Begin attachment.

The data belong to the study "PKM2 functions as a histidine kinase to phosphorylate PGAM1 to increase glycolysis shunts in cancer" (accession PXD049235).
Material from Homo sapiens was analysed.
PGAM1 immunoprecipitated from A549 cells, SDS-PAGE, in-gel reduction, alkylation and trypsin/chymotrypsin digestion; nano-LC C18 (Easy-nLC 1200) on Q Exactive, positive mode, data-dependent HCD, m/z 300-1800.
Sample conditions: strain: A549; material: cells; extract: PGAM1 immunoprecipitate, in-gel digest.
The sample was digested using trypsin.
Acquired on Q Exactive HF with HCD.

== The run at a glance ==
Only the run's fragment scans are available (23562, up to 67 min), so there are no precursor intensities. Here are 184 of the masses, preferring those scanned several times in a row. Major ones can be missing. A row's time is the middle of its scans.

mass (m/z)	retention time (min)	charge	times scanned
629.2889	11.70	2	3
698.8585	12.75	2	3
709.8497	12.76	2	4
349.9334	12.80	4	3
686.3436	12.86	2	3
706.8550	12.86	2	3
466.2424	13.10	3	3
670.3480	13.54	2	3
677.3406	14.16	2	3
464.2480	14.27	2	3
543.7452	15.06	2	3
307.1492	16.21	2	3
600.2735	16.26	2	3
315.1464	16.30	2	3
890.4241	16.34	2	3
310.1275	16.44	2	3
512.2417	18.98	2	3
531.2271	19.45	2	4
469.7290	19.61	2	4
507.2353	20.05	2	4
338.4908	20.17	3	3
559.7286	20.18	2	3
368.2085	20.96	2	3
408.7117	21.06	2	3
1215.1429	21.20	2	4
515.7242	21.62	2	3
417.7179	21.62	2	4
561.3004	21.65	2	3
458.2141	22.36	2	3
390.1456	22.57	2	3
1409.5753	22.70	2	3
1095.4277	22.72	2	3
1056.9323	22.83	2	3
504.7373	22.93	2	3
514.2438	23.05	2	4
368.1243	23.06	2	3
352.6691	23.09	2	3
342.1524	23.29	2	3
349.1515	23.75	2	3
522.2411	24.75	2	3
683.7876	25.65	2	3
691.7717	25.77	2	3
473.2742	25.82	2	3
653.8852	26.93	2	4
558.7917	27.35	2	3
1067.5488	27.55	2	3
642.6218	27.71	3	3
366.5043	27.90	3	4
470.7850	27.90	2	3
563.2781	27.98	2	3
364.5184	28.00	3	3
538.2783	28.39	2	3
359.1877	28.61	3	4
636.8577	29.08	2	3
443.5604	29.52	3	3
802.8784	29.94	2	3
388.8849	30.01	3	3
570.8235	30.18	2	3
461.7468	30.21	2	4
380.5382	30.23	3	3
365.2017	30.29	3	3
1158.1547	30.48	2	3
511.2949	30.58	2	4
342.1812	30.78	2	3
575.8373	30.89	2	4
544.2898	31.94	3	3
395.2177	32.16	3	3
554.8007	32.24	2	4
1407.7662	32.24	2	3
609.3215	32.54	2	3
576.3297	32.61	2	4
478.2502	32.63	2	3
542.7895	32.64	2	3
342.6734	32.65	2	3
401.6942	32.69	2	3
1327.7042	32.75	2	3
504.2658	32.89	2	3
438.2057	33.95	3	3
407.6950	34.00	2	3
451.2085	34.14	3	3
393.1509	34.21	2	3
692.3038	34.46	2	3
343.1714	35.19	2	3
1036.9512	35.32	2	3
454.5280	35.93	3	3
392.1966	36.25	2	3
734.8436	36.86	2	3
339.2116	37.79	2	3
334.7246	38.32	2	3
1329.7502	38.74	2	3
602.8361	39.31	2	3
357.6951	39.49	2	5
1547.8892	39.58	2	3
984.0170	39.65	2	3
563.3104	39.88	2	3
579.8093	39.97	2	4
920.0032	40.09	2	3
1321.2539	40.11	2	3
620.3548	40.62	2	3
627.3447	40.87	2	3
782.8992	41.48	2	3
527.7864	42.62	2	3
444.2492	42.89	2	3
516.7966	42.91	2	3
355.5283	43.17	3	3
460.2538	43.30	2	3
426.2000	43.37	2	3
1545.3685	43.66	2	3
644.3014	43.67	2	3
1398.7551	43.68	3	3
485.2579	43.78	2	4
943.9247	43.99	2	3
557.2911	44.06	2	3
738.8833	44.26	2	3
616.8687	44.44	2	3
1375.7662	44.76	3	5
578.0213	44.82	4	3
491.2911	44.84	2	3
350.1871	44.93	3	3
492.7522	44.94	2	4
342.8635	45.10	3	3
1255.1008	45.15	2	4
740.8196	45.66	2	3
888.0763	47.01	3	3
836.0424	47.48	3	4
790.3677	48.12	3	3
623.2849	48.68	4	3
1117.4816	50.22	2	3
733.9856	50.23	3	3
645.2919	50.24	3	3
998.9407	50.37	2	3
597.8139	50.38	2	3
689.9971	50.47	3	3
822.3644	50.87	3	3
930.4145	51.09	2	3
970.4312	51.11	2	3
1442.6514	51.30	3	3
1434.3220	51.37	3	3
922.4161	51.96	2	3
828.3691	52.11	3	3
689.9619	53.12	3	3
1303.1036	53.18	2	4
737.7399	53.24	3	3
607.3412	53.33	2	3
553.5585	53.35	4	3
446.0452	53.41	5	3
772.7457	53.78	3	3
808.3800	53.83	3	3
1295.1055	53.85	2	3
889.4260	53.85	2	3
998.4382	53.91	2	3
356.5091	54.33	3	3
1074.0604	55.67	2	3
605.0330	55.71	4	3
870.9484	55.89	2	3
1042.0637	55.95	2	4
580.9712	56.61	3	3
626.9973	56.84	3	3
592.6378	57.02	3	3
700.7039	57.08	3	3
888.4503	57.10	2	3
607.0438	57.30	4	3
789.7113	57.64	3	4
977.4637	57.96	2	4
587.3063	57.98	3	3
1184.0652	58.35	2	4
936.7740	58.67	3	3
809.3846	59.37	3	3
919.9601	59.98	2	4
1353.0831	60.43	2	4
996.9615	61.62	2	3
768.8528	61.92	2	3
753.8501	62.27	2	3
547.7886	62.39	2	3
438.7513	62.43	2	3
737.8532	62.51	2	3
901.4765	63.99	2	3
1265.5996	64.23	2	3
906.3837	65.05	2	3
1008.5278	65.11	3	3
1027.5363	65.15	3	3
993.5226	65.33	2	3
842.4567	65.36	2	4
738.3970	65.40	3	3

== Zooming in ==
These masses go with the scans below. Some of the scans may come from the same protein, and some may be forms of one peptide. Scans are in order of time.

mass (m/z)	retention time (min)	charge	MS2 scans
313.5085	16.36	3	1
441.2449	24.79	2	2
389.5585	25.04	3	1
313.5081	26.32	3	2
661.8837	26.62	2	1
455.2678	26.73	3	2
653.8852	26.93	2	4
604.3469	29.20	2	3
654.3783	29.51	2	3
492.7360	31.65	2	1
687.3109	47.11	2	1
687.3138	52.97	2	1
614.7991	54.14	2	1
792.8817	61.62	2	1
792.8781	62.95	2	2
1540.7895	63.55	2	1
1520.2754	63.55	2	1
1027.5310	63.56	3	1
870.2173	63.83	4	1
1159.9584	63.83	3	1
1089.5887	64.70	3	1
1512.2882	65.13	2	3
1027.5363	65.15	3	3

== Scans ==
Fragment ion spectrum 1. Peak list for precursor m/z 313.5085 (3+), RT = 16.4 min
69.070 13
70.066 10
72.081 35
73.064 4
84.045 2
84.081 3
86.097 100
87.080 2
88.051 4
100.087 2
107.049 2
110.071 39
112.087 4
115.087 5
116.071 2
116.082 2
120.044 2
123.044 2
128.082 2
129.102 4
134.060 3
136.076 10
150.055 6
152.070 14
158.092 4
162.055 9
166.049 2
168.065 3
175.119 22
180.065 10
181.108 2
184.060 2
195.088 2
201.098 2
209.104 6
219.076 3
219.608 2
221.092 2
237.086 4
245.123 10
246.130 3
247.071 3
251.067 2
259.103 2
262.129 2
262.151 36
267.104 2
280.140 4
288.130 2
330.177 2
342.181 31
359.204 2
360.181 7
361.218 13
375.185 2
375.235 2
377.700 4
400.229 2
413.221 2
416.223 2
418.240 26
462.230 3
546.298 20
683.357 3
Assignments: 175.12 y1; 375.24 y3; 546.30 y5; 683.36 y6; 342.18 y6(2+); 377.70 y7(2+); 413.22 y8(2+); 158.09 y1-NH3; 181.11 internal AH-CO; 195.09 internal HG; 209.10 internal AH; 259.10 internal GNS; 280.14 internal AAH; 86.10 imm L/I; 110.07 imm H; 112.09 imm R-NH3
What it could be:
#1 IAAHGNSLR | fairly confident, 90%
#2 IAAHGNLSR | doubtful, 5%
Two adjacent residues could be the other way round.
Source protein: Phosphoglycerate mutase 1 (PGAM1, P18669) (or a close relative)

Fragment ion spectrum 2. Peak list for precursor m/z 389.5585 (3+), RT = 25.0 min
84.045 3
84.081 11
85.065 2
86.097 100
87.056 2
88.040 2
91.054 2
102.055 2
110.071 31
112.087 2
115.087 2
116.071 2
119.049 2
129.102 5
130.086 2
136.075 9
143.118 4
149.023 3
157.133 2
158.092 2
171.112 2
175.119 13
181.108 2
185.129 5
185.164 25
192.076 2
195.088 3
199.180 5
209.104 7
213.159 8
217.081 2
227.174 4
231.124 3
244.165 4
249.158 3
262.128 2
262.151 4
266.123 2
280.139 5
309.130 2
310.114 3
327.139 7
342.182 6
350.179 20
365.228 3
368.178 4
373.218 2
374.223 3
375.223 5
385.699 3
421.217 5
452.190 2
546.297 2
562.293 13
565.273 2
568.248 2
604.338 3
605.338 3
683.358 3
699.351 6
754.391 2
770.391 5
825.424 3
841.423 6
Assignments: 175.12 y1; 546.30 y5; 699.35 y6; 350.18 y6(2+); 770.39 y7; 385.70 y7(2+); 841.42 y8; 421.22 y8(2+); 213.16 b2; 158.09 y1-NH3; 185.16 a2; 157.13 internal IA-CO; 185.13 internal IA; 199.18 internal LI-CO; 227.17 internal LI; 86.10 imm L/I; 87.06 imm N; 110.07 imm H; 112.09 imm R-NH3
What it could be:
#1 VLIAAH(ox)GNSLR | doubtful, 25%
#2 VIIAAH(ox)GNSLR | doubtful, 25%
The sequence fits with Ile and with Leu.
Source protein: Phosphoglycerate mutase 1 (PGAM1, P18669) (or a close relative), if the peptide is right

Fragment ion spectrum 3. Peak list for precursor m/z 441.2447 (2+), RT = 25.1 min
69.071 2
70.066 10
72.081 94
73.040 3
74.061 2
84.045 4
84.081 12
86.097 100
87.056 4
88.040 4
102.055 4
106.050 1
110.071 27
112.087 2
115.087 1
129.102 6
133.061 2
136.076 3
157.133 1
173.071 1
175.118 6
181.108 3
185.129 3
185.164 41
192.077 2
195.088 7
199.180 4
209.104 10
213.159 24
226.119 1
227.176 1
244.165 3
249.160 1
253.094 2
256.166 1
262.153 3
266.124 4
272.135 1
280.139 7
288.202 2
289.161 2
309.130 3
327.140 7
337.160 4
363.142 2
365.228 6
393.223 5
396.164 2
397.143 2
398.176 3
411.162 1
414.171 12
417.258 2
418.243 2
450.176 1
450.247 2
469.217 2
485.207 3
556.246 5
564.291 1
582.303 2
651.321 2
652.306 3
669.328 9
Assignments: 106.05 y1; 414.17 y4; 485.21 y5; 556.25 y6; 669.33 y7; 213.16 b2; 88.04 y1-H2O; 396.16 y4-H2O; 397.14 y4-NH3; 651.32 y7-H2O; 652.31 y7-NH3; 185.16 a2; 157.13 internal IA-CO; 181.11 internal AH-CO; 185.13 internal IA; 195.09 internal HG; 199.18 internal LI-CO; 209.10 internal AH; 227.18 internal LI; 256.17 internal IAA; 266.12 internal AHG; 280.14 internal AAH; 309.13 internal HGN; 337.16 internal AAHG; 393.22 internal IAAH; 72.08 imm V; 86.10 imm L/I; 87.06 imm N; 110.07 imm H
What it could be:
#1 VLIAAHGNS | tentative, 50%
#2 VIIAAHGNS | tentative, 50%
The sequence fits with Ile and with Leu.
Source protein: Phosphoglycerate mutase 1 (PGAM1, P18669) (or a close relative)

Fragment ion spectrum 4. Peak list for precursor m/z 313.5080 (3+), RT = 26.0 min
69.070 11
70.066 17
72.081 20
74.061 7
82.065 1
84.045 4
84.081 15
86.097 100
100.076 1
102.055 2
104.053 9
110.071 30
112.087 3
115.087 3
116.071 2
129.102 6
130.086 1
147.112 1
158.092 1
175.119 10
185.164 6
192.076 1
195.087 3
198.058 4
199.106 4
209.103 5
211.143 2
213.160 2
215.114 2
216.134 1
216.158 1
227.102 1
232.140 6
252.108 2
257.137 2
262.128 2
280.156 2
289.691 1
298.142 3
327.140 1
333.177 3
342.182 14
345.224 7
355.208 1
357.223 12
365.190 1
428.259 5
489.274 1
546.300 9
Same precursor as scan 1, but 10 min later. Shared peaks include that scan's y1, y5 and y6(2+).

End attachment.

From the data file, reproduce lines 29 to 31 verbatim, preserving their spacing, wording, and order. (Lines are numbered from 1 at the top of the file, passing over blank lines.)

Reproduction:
507.2353	20.05	2	4
338.4908	20.17	3	3
559.7286	20.18	2	3